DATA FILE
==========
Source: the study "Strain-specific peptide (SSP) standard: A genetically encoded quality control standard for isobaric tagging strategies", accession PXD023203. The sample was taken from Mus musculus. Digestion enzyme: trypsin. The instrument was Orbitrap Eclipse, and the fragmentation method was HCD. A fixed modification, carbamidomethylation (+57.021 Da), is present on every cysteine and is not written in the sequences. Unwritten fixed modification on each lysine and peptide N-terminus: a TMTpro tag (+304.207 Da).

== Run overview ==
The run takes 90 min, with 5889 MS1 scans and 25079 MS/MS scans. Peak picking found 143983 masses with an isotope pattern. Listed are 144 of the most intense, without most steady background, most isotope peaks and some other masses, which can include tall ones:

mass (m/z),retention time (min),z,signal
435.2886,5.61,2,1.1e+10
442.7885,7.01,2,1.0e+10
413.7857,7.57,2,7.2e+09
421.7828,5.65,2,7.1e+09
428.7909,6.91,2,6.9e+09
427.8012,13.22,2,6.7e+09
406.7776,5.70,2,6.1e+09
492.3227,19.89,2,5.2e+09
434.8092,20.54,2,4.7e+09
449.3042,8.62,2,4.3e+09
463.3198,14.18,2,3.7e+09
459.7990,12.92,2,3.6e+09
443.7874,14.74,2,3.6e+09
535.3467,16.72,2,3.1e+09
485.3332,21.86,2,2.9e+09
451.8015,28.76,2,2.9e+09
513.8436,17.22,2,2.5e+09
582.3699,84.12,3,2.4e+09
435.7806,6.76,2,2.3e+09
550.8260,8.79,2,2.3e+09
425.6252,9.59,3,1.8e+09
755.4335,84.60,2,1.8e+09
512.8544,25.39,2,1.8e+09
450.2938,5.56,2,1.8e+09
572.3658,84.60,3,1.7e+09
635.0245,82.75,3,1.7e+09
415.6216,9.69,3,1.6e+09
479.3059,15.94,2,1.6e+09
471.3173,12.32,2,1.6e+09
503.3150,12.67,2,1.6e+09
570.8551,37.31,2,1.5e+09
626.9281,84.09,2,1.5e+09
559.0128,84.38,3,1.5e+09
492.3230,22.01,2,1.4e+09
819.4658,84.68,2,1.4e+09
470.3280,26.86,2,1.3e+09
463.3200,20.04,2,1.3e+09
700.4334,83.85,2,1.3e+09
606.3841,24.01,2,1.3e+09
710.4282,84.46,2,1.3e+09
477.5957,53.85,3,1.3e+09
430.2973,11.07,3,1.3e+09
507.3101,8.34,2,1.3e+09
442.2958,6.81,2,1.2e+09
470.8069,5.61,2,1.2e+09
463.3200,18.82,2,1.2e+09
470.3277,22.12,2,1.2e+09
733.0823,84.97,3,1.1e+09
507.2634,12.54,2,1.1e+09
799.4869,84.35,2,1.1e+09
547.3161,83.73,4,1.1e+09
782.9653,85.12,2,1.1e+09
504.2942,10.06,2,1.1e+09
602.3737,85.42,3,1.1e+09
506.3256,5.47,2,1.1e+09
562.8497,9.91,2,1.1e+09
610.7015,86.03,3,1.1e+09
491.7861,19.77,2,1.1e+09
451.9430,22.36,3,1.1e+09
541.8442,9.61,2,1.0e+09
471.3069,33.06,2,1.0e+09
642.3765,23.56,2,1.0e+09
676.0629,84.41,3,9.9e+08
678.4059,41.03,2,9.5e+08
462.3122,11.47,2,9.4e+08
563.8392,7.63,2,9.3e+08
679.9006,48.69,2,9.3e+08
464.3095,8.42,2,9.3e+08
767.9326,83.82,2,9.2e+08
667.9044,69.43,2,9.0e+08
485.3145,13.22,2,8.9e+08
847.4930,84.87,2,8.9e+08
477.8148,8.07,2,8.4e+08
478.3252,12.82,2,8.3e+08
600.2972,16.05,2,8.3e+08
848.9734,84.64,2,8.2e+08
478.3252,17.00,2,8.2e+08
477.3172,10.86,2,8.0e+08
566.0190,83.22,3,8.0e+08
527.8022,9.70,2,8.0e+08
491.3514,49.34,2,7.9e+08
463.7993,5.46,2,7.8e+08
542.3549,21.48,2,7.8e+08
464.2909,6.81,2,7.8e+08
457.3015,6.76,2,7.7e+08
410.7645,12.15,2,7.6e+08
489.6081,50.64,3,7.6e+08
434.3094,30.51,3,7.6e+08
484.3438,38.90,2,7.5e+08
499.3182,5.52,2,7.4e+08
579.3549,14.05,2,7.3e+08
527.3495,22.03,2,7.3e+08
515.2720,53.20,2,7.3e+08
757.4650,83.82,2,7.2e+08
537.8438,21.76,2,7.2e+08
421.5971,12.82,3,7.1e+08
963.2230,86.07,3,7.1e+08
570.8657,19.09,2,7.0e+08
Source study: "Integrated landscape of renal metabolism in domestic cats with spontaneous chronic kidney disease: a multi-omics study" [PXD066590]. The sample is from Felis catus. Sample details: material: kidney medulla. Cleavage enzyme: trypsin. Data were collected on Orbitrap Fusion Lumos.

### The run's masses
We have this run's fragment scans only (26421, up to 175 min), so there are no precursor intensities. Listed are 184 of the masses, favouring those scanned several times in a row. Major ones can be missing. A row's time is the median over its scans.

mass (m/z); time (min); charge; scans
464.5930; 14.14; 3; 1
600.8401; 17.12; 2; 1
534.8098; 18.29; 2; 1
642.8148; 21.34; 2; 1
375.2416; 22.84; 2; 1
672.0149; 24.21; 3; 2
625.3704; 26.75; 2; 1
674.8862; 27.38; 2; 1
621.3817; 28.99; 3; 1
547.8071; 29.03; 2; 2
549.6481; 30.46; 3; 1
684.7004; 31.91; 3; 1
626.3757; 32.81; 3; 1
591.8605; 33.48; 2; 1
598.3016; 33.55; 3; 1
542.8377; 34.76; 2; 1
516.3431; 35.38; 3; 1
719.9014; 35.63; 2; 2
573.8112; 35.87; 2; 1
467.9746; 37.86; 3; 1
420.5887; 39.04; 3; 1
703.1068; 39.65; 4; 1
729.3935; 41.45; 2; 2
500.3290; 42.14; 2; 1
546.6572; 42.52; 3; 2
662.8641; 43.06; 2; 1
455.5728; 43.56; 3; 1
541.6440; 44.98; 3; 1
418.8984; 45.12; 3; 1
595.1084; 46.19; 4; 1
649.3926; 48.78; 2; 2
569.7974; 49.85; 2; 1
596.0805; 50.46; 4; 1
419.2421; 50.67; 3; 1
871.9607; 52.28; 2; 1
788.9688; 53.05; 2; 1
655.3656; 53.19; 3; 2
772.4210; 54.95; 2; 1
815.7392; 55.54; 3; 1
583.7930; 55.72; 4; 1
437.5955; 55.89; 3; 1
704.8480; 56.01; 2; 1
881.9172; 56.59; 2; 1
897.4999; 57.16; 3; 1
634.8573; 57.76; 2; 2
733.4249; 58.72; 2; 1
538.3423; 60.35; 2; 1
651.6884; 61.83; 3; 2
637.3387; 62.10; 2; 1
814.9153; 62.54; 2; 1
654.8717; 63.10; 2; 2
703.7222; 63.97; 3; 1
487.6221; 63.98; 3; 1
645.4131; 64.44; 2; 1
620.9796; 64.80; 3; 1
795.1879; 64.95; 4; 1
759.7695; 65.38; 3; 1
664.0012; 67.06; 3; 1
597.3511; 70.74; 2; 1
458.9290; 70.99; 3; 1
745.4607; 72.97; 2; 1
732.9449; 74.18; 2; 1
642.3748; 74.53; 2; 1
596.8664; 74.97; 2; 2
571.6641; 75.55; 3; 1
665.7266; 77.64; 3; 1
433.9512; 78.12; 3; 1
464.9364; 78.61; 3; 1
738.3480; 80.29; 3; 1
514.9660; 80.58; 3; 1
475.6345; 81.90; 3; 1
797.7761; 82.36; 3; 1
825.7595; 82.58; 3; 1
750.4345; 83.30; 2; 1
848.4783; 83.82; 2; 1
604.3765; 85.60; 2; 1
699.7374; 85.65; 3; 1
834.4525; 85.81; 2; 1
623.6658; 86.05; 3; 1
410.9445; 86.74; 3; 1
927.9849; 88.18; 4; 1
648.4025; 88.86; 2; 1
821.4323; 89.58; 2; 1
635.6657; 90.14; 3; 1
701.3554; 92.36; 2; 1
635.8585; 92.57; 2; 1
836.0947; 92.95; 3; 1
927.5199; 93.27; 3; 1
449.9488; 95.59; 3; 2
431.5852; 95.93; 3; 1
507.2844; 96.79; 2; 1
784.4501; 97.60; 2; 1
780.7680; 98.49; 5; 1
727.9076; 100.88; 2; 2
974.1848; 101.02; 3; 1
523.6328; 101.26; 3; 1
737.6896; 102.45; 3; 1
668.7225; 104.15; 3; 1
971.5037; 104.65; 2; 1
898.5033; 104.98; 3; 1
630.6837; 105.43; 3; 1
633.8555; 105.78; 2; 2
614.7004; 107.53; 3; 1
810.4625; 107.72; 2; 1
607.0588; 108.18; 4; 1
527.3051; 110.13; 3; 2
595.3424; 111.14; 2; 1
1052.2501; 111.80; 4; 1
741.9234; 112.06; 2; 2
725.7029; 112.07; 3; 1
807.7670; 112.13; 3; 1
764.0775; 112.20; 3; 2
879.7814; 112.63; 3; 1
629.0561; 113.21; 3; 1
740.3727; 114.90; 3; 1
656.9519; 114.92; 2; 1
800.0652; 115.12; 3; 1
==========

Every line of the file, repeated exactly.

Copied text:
Source: the study "Strain-specific peptide (SSP) standard: A genetically encoded quality control standard for isobaric tagging strategies", accession PXD023203. The sample was taken from Mus musculus. Digestion enzyme: trypsin. The instrument was Orbitrap Eclipse, and the fragmentation method was HCD. A fixed modification, carbamidomethylation (+57.021 Da), is present on every cysteine and is not written in the sequences. Unwritten fixed modification on each lysine and peptide N-terminus: a TMTpro tag (+304.207 Da).

== Run overview ==
The run takes 90 min, with 5889 MS1 scans and 25079 MS/MS scans. Peak picking found 143983 masses with an isotope pattern. Listed are 144 of the most intense, without most steady background, most isotope peaks and some other masses, which can include tall ones:

mass (m/z),retention time (min),z,signal
435.2886,5.61,2,1.1e+10
442.7885,7.01,2,1.0e+10
413.7857,7.57,2,7.2e+09
421.7828,5.65,2,7.1e+09
428.7909,6.91,2,6.9e+09
427.8012,13.22,2,6.7e+09
406.7776,5.70,2,6.1e+09
492.3227,19.89,2,5.2e+09
434.8092,20.54,2,4.7e+09
449.3042,8.62,2,4.3e+09
463.3198,14.18,2,3.7e+09
459.7990,12.92,2,3.6e+09
443.7874,14.74,2,3.6e+09
535.3467,16.72,2,3.1e+09
485.3332,21.86,2,2.9e+09
451.8015,28.76,2,2.9e+09
513.8436,17.22,2,2.5e+09
582.3699,84.12,3,2.4e+09
435.7806,6.76,2,2.3e+09
550.8260,8.79,2,2.3e+09
425.6252,9.59,3,1.8e+09
755.4335,84.60,2,1.8e+09
512.8544,25.39,2,1.8e+09
450.2938,5.56,2,1.8e+09
572.3658,84.60,3,1.7e+09
635.0245,82.75,3,1.7e+09
415.6216,9.69,3,1.6e+09
479.3059,15.94,2,1.6e+09
471.3173,12.32,2,1.6e+09
503.3150,12.67,2,1.6e+09
570.8551,37.31,2,1.5e+09
626.9281,84.09,2,1.5e+09
559.0128,84.38,3,1.5e+09
492.3230,22.01,2,1.4e+09
819.4658,84.68,2,1.4e+09
470.3280,26.86,2,1.3e+09
463.3200,20.04,2,1.3e+09
700.4334,83.85,2,1.3e+09
606.3841,24.01,2,1.3e+09
710.4282,84.46,2,1.3e+09
477.5957,53.85,3,1.3e+09
430.2973,11.07,3,1.3e+09
507.3101,8.34,2,1.3e+09
442.2958,6.81,2,1.2e+09
470.8069,5.61,2,1.2e+09
463.3200,18.82,2,1.2e+09
470.3277,22.12,2,1.2e+09
733.0823,84.97,3,1.1e+09
507.2634,12.54,2,1.1e+09
799.4869,84.35,2,1.1e+09
547.3161,83.73,4,1.1e+09
782.9653,85.12,2,1.1e+09
504.2942,10.06,2,1.1e+09
602.3737,85.42,3,1.1e+09
506.3256,5.47,2,1.1e+09
562.8497,9.91,2,1.1e+09
610.7015,86.03,3,1.1e+09
491.7861,19.77,2,1.1e+09
451.9430,22.36,3,1.1e+09
541.8442,9.61,2,1.0e+09
471.3069,33.06,2,1.0e+09
642.3765,23.56,2,1.0e+09
676.0629,84.41,3,9.9e+08
678.4059,41.03,2,9.5e+08
462.3122,11.47,2,9.4e+08
563.8392,7.63,2,9.3e+08
679.9006,48.69,2,9.3e+08
464.3095,8.42,2,9.3e+08
767.9326,83.82,2,9.2e+08
667.9044,69.43,2,9.0e+08
485.3145,13.22,2,8.9e+08
847.4930,84.87,2,8.9e+08
477.8148,8.07,2,8.4e+08
478.3252,12.82,2,8.3e+08
600.2972,16.05,2,8.3e+08
848.9734,84.64,2,8.2e+08
478.3252,17.00,2,8.2e+08
477.3172,10.86,2,8.0e+08
566.0190,83.22,3,8.0e+08
527.8022,9.70,2,8.0e+08
491.3514,49.34,2,7.9e+08
463.7993,5.46,2,7.8e+08
542.3549,21.48,2,7.8e+08
464.2909,6.81,2,7.8e+08
457.3015,6.76,2,7.7e+08
410.7645,12.15,2,7.6e+08
489.6081,50.64,3,7.6e+08
434.3094,30.51,3,7.6e+08
484.3438,38.90,2,7.5e+08
499.3182,5.52,2,7.4e+08
579.3549,14.05,2,7.3e+08
527.3495,22.03,2,7.3e+08
515.2720,53.20,2,7.3e+08
757.4650,83.82,2,7.2e+08
537.8438,21.76,2,7.2e+08
421.5971,12.82,3,7.1e+08
963.2230,86.07,3,7.1e+08
570.8657,19.09,2,7.0e+08
Source study: "Integrated landscape of renal metabolism in domestic cats with spontaneous chronic kidney disease: a multi-omics study" [PXD066590]. The sample is from Felis catus. Sample details: material: kidney medulla. Cleavage enzyme: trypsin. Data were collected on Orbitrap Fusion Lumos.

### The run's masses
We have this run's fragment scans only (26421, up to 175 min), so there are no precursor intensities. Listed are 184 of the masses, favouring those scanned several times in a row. Major ones can be missing. A row's time is the median over its scans.

mass (m/z); time (min); charge; scans
464.5930; 14.14; 3; 1
600.8401; 17.12; 2; 1
534.8098; 18.29; 2; 1
642.8148; 21.34; 2; 1
375.2416; 22.84; 2; 1
672.0149; 24.21; 3; 2
625.3704; 26.75; 2; 1
674.8862; 27.38; 2; 1
621.3817; 28.99; 3; 1
547.8071; 29.03; 2; 2
549.6481; 30.46; 3; 1
684.7004; 31.91; 3; 1
626.3757; 32.81; 3; 1
591.8605; 33.48; 2; 1
598.3016; 33.55; 3; 1
542.8377; 34.76; 2; 1
516.3431; 35.38; 3; 1
719.9014; 35.63; 2; 2
573.8112; 35.87; 2; 1
467.9746; 37.86; 3; 1
420.5887; 39.04; 3; 1
703.1068; 39.65; 4; 1
729.3935; 41.45; 2; 2
500.3290; 42.14; 2; 1
546.6572; 42.52; 3; 2
662.8641; 43.06; 2; 1
455.5728; 43.56; 3; 1
541.6440; 44.98; 3; 1
418.8984; 45.12; 3; 1
595.1084; 46.19; 4; 1
649.3926; 48.78; 2; 2
569.7974; 49.85; 2; 1
596.0805; 50.46; 4; 1
419.2421; 50.67; 3; 1
871.9607; 52.28; 2; 1
788.9688; 53.05; 2; 1
655.3656; 53.19; 3; 2
772.4210; 54.95; 2; 1
815.7392; 55.54; 3; 1
583.7930; 55.72; 4; 1
437.5955; 55.89; 3; 1
704.8480; 56.01; 2; 1
881.9172; 56.59; 2; 1
897.4999; 57.16; 3; 1
634.8573; 57.76; 2; 2
733.4249; 58.72; 2; 1
538.3423; 60.35; 2; 1
651.6884; 61.83; 3; 2
637.3387; 62.10; 2; 1
814.9153; 62.54; 2; 1
654.8717; 63.10; 2; 2
703.7222; 63.97; 3; 1
487.6221; 63.98; 3; 1
645.4131; 64.44; 2; 1
620.9796; 64.80; 3; 1
795.1879; 64.95; 4; 1
759.7695; 65.38; 3; 1
664.0012; 67.06; 3; 1
597.3511; 70.74; 2; 1
458.9290; 70.99; 3; 1
745.4607; 72.97; 2; 1
732.9449; 74.18; 2; 1
642.3748; 74.53; 2; 1
596.8664; 74.97; 2; 2
571.6641; 75.55; 3; 1
665.7266; 77.64; 3; 1
433.9512; 78.12; 3; 1
464.9364; 78.61; 3; 1
738.3480; 80.29; 3; 1
514.9660; 80.58; 3; 1
475.6345; 81.90; 3; 1
797.7761; 82.36; 3; 1
825.7595; 82.58; 3; 1
750.4345; 83.30; 2; 1
848.4783; 83.82; 2; 1
604.3765; 85.60; 2; 1
699.7374; 85.65; 3; 1
834.4525; 85.81; 2; 1
623.6658; 86.05; 3; 1
410.9445; 86.74; 3; 1
927.9849; 88.18; 4; 1
648.4025; 88.86; 2; 1
821.4323; 89.58; 2; 1
635.6657; 90.14; 3; 1
701.3554; 92.36; 2; 1
635.8585; 92.57; 2; 1
836.0947; 92.95; 3; 1
927.5199; 93.27; 3; 1
449.9488; 95.59; 3; 2
431.5852; 95.93; 3; 1
507.2844; 96.79; 2; 1
784.4501; 97.60; 2; 1
780.7680; 98.49; 5; 1
727.9076; 100.88; 2; 2
974.1848; 101.02; 3; 1
523.6328; 101.26; 3; 1
737.6896; 102.45; 3; 1
668.7225; 104.15; 3; 1
971.5037; 104.65; 2; 1
898.5033; 104.98; 3; 1
630.6837; 105.43; 3; 1
633.8555; 105.78; 2; 2
614.7004; 107.53; 3; 1
810.4625; 107.72; 2; 1
607.0588; 108.18; 4; 1
527.3051; 110.13; 3; 2
595.3424; 111.14; 2; 1
1052.2501; 111.80; 4; 1
741.9234; 112.06; 2; 2
725.7029; 112.07; 3; 1
807.7670; 112.13; 3; 1
764.0775; 112.20; 3; 2
879.7814; 112.63; 3; 1
629.0561; 113.21; 3; 1
740.3727; 114.90; 3; 1
656.9519; 114.92; 2; 1
800.0652; 115.12; 3; 1